EM and the Surveillance State

Electronic Monitoring and the Black Mirror’s Arkangel Episode

The recent episode (Season 4, Episode 2) of Black Mirror entitled Arkangel has lots of people chirping. As someone who focuses a lot of energy on the vagaries and harms done by electronic monitoring, much of this chirping could draw some much broader connections.

Like many Black Mirror episodes, Arkangel is set in some incredibly grey, futuristic, no name town. The triggering incident for the plot is a young mother who loses her young daughter in the local park for a couple hours. This precipitates panic and she heads for Arkangel, a local firm that injects a device into children’s heads that enables their parents to watch them 24/7. Actually the device does more than watch them, it live streams what the child actually sees for remote viewing by the parent on a special Arkangel tablet. The added dimension of the technology is the capacity to pixelate negative images-violence, growling dogs, foul language etc. So the growing child never really sees these things. Long story short, as the girl grows up, the mother relaxes, puts the tablet in the attic and life carries on-until the teen years. One night when her daughter stays out late, the mother reactivates the device and sees her daughter snorting drugs and having sex with a young man. This precipitates a total meltdown and ultimately a violent fight between mother and daughter.
Most of the commentary on this episode focuses on the implications for parent-child relations and the ways in which surveillance technology may negatively impact these dynamics, the phenomenon of “helicopter parenting.”

As with much of the analysis of surveillance, the boundaries remain fixed within the realm of white, middle class surburban life, rather than connecting to the surveillance state or what Hamid Khan refers to as the “stalker state.” The reality of surveillance technology for vulnerable populations, particularly poor people of color, is that such devices are neither far-fetched nor are their impacts confined to family relations. Rather, existing invasive technologies currently connect the “criminalized” to the broad spectrum of databases where they already appear-school expulsions, family services, foster care, mental health, substance abuse, not to mention the court and prison systems. These metadata bases ultimately deprive people of liberty-blocking them from access to employment, housing, education and other opportunities. Tracking technology presently appears in crude forms in electronic monitoring devices, typically ankle shackles, which record a person’s location in real time.

Though not yet Arkangel, these devices are growing their reach. Telmate’s cellphone based monitoring system gives supervising authorities the power to access a monitored person’s online interactions as well as capacity to phone them and order them to turn on the camera so the supervisor can see where they are and who they are with. Marketed under the slogan, DON’T GIVE THEM AN ANKLE BRACELET,GIVE THEM A HAND, the Guardian can make use of facial recognition technology to create virtual group guilt by association.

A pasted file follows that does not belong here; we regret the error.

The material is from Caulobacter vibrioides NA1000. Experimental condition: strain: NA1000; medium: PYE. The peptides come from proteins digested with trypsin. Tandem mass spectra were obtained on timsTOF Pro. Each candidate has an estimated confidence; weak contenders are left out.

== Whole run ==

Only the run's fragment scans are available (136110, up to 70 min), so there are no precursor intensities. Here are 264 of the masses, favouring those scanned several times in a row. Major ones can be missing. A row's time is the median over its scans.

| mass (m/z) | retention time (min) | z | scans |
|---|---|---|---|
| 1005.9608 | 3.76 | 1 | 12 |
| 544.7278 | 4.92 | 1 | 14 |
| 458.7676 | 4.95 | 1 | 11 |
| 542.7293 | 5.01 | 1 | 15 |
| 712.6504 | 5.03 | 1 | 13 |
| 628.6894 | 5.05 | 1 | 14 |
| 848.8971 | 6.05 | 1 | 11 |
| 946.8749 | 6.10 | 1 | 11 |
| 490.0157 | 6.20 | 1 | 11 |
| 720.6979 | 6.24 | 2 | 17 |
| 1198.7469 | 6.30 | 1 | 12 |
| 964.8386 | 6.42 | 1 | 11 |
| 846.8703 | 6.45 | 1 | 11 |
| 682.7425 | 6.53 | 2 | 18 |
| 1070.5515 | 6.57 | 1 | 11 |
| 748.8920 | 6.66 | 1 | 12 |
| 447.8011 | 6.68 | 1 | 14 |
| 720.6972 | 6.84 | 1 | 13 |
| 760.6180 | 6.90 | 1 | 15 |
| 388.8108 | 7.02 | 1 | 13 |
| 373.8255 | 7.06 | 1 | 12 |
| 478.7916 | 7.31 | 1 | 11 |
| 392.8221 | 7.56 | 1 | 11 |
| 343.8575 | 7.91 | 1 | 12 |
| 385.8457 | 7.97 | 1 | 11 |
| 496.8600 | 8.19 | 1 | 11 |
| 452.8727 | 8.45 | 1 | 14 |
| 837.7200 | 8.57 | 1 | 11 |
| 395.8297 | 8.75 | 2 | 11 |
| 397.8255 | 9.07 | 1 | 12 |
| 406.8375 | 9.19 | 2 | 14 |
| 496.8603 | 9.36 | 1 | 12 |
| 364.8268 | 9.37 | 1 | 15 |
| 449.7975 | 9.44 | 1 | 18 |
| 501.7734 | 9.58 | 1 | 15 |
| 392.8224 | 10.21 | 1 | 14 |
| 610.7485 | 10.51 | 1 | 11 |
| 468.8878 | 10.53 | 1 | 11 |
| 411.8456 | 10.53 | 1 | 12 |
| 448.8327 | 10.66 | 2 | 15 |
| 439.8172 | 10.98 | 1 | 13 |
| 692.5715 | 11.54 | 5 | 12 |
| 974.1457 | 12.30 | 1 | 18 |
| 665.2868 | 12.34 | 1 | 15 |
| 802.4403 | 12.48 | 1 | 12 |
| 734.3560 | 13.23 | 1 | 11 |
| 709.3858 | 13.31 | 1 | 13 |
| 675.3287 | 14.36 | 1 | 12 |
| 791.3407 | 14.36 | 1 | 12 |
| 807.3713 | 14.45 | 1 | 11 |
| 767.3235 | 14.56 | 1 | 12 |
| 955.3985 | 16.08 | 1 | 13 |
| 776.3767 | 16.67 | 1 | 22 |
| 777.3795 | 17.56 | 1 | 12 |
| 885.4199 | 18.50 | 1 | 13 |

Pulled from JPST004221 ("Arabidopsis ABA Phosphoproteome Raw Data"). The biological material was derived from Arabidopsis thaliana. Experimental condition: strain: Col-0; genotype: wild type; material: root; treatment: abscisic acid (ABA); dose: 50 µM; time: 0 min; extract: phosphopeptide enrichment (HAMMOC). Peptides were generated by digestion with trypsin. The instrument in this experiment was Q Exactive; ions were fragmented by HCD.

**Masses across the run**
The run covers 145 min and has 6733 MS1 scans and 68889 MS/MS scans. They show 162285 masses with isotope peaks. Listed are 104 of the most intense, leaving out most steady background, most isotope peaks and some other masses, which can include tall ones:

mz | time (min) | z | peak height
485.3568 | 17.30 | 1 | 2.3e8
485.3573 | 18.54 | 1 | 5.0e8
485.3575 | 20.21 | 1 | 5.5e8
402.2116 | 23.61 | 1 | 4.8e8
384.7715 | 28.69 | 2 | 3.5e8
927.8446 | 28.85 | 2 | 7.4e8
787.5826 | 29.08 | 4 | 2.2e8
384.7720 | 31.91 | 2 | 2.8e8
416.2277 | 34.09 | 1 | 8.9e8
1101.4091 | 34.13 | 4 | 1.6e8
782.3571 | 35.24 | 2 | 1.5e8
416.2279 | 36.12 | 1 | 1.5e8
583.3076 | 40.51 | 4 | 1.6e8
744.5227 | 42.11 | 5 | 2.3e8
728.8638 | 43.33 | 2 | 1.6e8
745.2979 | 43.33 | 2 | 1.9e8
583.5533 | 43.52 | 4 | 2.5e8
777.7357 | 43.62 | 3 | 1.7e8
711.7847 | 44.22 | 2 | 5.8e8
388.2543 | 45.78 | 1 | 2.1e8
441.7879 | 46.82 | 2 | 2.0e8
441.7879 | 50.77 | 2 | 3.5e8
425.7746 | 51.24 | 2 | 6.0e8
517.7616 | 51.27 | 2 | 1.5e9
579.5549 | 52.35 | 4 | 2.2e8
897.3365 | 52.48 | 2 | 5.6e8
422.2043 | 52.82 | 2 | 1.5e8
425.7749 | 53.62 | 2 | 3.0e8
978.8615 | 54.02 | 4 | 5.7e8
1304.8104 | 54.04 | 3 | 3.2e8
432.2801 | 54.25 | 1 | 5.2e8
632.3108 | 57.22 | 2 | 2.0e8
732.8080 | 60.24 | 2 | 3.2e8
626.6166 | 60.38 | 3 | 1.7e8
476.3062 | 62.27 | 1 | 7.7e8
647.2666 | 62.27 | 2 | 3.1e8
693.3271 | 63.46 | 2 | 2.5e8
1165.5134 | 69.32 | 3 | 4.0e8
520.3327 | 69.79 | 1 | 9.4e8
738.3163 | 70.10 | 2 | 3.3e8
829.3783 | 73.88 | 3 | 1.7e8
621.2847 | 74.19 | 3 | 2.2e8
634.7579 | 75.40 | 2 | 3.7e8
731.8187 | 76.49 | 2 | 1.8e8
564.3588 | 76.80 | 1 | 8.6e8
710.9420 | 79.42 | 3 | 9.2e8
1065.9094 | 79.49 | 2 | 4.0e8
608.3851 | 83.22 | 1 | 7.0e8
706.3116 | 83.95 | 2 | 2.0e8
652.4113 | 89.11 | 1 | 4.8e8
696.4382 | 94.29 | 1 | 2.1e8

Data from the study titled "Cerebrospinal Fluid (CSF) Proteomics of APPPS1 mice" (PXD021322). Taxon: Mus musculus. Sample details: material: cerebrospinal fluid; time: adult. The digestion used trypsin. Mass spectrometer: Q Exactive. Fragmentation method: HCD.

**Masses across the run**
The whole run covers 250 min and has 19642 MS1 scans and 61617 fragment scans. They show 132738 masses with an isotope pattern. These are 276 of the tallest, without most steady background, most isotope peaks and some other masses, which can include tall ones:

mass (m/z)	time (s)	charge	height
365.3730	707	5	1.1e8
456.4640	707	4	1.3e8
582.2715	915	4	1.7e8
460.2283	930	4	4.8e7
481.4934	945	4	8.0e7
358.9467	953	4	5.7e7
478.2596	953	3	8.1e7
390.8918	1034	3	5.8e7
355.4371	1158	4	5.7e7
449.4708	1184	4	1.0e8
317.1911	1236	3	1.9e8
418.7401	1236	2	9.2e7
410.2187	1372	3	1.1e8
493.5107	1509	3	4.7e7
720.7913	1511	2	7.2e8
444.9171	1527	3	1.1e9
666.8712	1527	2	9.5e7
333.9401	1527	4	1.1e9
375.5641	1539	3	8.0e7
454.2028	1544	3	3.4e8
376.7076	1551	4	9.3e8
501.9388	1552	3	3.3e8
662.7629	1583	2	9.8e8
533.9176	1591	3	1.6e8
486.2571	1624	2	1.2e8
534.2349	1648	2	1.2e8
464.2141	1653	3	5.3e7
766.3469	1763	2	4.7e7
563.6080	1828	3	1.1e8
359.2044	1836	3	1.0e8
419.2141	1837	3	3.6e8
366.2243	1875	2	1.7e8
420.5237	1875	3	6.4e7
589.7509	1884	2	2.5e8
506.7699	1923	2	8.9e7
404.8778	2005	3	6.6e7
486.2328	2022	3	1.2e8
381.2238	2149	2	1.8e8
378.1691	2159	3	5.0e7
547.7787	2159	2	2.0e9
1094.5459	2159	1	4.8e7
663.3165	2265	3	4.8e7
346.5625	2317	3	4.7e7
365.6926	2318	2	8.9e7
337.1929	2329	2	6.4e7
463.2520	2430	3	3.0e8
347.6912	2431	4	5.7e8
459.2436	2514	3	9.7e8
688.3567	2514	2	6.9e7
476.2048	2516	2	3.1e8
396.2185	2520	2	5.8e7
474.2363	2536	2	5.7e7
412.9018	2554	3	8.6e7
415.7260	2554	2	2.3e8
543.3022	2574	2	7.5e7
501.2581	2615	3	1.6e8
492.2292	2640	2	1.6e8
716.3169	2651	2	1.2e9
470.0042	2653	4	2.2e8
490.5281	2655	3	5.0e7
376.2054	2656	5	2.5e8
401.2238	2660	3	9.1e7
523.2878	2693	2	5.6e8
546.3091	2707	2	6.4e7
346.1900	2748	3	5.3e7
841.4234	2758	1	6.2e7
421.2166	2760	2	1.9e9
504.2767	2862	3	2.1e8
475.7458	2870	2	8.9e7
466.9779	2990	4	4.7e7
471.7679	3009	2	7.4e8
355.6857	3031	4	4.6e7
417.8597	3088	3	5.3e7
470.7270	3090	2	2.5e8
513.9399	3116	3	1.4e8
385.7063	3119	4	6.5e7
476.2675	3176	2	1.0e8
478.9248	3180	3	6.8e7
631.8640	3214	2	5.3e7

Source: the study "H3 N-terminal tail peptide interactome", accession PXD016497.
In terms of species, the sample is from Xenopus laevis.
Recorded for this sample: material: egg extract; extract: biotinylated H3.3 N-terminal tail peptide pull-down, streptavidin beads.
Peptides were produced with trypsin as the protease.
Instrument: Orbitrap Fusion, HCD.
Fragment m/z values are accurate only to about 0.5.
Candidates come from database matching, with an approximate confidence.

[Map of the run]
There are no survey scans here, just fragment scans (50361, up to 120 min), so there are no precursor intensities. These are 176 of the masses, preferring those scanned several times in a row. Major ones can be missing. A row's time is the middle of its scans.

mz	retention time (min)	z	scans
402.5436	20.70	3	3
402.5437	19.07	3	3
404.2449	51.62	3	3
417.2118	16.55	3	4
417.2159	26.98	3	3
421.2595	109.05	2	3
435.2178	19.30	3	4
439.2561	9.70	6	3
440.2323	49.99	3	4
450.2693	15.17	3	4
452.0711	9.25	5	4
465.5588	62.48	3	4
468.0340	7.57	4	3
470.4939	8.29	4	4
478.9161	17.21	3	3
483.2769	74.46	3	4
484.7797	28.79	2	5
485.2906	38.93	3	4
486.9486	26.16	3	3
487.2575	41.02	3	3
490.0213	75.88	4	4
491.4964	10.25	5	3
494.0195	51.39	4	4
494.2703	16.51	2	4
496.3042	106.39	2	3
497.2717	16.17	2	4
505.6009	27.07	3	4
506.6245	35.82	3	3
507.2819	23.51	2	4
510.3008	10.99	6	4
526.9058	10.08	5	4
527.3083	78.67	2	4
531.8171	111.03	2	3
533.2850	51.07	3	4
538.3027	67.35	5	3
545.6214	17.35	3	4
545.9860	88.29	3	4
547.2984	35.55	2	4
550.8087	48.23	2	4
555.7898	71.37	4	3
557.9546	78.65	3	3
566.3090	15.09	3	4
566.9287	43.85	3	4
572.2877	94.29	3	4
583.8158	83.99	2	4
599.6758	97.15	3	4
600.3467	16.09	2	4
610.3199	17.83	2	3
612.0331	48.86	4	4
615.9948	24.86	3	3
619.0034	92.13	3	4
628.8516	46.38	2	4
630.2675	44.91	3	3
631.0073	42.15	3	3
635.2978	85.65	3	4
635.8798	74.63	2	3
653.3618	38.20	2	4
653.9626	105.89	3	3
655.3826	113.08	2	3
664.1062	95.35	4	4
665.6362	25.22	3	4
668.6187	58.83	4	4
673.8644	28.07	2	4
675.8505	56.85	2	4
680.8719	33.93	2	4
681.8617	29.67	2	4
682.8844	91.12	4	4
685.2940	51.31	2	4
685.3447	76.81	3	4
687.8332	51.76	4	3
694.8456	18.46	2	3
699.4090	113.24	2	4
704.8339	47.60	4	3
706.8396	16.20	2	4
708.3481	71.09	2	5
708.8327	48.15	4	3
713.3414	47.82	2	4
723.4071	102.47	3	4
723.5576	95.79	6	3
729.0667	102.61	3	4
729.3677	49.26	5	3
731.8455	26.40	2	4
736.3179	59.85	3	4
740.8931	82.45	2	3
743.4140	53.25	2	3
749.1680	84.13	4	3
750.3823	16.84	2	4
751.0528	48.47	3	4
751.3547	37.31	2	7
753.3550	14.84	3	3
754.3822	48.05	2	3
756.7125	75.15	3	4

In another twist, researchers at University of Massachusetts Lowell recently won a research grant to develop a new monitoring technology as known as BEACON, or Behavioral Economics Application with Correctional Opportunities Notification.

As with Telmate, the rhetoric accompanying BEACON is that of what I call “carceral humanism,” packaging punishment as if it is a social service, a “helping hand” as it were. “Think of it as a personal coach, like a weight-loss program, to keep probationers motivated and accountable,” said one of the researchers in the project media release. They also say their proposed technology could identify when probationers are at risk by tracking altered behavior — for example, changes in sleep and movement pattern that might indicate substance abuse. In such situations “Responders would then have a chance to intervene.” This raises at least two issues. First, what other biometrics would be monitored besides sleep patterns and to what end? Second, what type of response would be forthcoming? While for academic researchers, intervention may be idealized as medical treatment or much-needed psychotherapy, the gentle hand of state intervention is not typically the response in over-policed communities of color. SWAT teams or goon squads are at least as likely a prospect.

The point is, people experience surveillance technology in different ways. For the privileged it may being surveilled has often become a consumer choice they make with some knowledge of the tradeoffs. The popularity of Fitbits and other biometric based devices, even their use by professional sporting teams, is ample evidence that many layers of the population have no problem giving up their data to the corporate cloud. But for those living in the hot spots targeted by predictive policing, Fusion Centers and Stingrays, those who live in communities where ankle shackles are more plentiful than college degrees, the Arkangel in some form will likely be watching over them soon. Five years ago I interviewed a group of youth in Los Angeles about their experience of electronic monitoring devices. I asked them where they thought this technology was headed. They all agreed without hesitation, “they’re gonna stick chips in everybody.” For them Arkangel is not a question of a fantasy or a future Twilight Zone, it’s a question of when is this coming to our neighborhood? Unless, of course, more people start reading between the class and race lines of Black Mirror.

About the author

James Kilgore

James Kilgore is an activist , writer and educator based in Urbana, Illinois. He is a Soros Justice Fellow for 2017-18. His project, Challenging E-Carceration, focuses on electronic monitoring in the criminal legal system.